'Home' computer: Definition

From: DAVID L. ORMAND <dlormand_at_aztec.asu.edu>
Date: Thu Jul 3 16:04:56 1997

Somehow, a discussion I started of actually USING "home computers"
(versus merely collecting them) degenerated into a fight about what a
"home computer" is. And a sister discussion I attempted to start about
putting "modern" applications on classic machines yielded discouraging
words, too.

I guess I should have started out with my ulterior motives.

For a computer to survive as anything more than a relic, it has to have
a user community. Now, I suppose I could use my TI for "typical home
computing tasks" with the software I already have whether there was
anyone else in the world using a TI or not. And I suppose I would, too.
But for other jobs I wanted done that my computer COULD do (even if
being a Web browser is NOT one of them), I would either have to program
it myself, or find someone else to do it. And if I did it myself, most
of the fun is sharing it with other TI users. And part of the fun of
having this old computer is that there are other people bucking the
trend along with me. In other words, we have a TI computer user
community, and that is a very hefty reason for sticking with the TI

In fact, the TI community is shrinking, and as the members of the
community observe it shrinking, some are inclined to bail out ("rats
abandoning a sinking ship"). Given that trend, the community will
waste away to a few hardcores unless there is new life added, either in
exciting new "modern applications" or attracting new people to adopt a
simple machine that can perform "common everyday household computing
tasks" that they DON'T need a Pentium to do.

Of course, while my main loyalties are to the TI-99/4A, I recognize all
the other "home computers" suffer from the same conditions, and I was
hoping to create a dialog for HOW to do this, particularly strategies to
attract people to join the community, and to share technology of "modern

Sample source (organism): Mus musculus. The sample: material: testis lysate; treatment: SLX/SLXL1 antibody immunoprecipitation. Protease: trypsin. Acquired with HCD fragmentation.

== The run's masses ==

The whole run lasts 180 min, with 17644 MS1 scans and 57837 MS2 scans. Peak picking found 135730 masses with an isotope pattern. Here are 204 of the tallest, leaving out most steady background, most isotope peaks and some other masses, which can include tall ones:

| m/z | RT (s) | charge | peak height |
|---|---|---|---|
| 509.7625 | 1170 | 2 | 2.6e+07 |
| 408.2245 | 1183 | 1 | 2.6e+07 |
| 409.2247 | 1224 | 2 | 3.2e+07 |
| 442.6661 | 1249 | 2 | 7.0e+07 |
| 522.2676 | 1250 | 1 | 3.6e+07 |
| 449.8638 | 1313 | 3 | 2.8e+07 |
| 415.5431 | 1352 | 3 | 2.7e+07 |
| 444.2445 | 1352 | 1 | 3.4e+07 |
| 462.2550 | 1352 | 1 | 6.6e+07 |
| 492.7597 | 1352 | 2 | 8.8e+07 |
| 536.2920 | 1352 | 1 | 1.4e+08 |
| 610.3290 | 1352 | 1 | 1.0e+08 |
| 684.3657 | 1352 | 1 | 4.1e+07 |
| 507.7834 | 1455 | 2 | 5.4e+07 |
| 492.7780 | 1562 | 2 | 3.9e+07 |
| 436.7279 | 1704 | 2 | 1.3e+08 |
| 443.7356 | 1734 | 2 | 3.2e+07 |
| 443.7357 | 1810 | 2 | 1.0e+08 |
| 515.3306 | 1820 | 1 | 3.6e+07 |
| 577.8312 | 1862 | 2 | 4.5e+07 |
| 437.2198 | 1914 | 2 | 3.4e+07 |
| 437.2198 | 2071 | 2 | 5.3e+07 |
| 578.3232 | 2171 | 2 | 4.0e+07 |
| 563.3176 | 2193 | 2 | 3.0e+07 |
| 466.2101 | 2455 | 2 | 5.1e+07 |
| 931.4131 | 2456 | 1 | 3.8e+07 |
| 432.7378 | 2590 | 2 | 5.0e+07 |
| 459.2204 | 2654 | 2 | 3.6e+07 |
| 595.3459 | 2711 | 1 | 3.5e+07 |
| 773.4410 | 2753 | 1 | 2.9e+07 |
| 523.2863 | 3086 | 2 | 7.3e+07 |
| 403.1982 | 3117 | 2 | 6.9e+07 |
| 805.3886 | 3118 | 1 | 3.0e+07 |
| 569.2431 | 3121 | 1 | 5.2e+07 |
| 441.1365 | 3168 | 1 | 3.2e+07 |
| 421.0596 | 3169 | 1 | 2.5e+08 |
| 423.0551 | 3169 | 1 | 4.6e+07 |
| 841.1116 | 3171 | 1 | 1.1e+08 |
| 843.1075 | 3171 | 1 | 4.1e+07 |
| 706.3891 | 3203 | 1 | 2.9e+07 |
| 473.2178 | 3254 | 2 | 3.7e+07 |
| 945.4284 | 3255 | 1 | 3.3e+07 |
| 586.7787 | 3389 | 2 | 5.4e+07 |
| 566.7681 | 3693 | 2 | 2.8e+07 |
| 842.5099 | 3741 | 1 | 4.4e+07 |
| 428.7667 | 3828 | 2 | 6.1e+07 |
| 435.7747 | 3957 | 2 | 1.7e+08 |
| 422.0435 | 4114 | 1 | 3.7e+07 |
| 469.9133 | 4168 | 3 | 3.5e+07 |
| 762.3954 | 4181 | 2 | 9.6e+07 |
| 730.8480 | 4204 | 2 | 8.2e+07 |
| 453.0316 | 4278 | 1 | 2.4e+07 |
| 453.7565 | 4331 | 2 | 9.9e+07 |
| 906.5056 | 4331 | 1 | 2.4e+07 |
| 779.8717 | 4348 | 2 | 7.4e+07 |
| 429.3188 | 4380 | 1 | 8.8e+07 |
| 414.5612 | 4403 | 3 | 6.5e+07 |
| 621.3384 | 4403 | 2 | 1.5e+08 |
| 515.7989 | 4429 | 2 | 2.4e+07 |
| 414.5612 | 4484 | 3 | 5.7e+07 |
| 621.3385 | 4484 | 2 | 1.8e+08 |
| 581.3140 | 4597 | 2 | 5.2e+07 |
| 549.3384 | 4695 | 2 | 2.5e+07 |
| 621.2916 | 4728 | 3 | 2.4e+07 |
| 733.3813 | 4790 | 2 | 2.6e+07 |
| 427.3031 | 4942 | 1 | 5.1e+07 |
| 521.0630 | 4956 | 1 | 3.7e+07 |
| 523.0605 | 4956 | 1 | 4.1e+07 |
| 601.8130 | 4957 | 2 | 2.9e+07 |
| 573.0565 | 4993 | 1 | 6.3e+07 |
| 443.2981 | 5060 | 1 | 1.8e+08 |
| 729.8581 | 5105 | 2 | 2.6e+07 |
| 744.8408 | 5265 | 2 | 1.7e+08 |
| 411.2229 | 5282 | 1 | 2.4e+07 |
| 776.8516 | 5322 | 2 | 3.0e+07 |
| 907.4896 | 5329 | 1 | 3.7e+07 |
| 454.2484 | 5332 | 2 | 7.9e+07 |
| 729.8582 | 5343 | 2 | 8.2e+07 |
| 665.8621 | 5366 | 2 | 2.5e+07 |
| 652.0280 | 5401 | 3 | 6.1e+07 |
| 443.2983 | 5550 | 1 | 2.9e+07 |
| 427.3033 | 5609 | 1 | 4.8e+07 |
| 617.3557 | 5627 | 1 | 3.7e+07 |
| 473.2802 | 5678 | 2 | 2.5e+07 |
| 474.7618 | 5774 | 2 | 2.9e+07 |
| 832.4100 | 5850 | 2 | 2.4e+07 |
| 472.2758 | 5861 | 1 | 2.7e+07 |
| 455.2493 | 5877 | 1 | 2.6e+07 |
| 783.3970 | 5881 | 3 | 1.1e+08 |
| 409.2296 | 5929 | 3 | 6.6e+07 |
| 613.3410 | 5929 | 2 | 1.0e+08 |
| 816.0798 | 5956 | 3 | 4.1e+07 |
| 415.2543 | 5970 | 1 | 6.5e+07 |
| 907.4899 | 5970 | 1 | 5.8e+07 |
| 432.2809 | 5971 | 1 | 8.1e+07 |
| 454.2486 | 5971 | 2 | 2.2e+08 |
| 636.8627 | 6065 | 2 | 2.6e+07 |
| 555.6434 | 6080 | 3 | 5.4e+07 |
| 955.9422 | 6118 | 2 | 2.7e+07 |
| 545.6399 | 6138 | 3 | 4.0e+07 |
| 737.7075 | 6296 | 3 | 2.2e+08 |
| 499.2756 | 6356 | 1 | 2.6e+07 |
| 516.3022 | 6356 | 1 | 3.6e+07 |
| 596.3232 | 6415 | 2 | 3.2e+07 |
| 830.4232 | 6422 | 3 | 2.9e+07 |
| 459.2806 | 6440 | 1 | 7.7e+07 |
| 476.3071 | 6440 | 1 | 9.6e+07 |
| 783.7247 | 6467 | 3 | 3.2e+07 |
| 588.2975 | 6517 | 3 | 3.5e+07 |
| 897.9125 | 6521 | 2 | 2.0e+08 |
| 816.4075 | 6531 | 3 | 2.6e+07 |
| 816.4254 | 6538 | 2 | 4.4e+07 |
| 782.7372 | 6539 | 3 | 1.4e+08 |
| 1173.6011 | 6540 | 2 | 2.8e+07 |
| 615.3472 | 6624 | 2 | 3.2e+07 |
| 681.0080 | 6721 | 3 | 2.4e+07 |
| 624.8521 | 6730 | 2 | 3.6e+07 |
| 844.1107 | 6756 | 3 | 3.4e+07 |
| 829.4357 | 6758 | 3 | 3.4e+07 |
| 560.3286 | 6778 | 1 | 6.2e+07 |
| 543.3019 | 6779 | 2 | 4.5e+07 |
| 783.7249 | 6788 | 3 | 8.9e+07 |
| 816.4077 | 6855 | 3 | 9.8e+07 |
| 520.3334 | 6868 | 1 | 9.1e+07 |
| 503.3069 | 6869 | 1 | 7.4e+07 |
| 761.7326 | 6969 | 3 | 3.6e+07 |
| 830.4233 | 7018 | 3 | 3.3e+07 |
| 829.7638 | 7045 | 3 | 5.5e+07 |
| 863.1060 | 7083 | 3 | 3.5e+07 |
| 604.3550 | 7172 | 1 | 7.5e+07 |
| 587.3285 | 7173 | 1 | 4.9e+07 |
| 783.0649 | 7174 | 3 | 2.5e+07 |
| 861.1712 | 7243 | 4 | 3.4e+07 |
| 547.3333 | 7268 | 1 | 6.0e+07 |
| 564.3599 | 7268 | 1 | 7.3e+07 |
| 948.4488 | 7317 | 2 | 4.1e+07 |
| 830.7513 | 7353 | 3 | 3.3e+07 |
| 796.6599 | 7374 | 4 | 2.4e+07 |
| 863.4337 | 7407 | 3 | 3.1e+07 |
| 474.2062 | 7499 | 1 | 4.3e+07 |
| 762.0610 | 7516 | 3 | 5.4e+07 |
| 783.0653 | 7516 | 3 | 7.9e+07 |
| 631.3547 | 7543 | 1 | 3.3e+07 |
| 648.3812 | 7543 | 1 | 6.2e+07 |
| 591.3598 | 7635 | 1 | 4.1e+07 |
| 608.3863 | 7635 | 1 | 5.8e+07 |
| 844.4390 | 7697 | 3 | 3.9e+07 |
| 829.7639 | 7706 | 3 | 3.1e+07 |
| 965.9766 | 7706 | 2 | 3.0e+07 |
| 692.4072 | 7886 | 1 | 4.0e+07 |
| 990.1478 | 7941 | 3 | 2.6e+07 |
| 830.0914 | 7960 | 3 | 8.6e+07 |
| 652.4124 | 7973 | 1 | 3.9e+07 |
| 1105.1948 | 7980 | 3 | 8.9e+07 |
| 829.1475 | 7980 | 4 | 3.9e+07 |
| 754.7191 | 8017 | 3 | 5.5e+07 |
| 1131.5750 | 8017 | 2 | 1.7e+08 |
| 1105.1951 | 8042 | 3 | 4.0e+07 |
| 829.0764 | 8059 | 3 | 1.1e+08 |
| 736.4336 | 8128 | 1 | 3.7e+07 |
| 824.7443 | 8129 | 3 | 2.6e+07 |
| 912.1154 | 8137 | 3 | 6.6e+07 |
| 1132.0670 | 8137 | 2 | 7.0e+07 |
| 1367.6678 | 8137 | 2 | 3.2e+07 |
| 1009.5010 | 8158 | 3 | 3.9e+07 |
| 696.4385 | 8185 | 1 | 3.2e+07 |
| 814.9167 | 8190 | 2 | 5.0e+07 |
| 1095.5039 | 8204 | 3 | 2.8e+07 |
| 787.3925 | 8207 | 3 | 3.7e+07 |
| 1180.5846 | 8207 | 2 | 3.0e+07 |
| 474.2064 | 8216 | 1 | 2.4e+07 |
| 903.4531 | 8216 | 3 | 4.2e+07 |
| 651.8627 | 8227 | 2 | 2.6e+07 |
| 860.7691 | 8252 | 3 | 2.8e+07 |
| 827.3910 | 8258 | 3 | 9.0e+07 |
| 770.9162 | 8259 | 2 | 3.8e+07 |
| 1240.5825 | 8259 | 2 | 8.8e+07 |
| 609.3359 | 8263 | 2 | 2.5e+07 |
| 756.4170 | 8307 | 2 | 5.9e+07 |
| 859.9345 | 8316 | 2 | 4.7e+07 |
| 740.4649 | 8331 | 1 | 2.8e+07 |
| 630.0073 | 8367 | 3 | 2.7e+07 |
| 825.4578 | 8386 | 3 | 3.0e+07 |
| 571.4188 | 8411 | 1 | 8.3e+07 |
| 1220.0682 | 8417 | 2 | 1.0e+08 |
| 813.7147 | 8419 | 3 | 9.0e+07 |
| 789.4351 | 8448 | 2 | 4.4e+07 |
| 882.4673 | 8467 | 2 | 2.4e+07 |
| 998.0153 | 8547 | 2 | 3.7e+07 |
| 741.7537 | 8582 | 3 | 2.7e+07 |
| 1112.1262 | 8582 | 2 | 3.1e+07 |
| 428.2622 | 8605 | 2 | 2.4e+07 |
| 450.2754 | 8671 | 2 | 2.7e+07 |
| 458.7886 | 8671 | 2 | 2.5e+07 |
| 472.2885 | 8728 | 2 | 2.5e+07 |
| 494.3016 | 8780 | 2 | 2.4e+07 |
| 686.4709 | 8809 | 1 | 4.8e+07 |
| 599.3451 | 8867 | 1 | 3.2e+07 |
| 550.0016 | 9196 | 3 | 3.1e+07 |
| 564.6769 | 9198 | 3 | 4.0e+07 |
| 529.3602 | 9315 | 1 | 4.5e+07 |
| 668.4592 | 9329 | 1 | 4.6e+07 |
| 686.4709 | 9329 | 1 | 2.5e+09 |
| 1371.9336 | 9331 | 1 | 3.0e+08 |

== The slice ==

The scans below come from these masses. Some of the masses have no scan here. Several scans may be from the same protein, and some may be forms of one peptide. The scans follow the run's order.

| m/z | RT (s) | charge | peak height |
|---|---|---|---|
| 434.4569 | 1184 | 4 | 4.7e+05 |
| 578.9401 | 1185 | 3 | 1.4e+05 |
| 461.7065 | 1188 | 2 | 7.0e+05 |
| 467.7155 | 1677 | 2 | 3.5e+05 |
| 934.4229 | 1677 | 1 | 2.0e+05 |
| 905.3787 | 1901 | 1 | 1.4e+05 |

applications" that one community may have successfully achieved and
another could use.

So what I was fishing for was the thoughts of those people who read this
List and understand the dilemma. In a Wintel-dominated world, is it
even FEASIBLE to try to attract other people to choose from the
abundance of small computer systems, otherwise destined for the landfill
or recyclers?

My previous remarks about mainframes, which were interpreted as saying
that they are not "home computers", were made from the point of view
(and perhaps in ignorance) that, while C64s, Atari 8-bitters, TIs,
CoCos, and other "home computers" that were sold FOR THAT PURPOSE in
K-Mart and other department stores DO (or at least did) have a user
community, sharing programs, encouraging other users, forming User
Groups, publishing Newsletters, etc., other machines (such as the
PDP class of mains, minis, etc. and maybe Altairs and S-100 bus
computers) do NOT have this aspect to their existence. I guess I
do know about DECUS; don't know if something like that existed for
PDP-11 owners or not, or even if professionally-oriented thing like
DECUS would be applicable here. I certainly did not mean to imply that
these machines are not useful for "household computing jobs", and by no
means did I intend that this mailing list is only for the classic "home
computers" with user communities, or to exclude anyone else from

* David Ormand           *** Southwest 99ers *
* dlormand_at_aztec.asu.edu *** Tucson, Arizona *
**************************** TMS9900 Lives!  *
Received on Thu Jul 03 1997 - 16:04:56 BST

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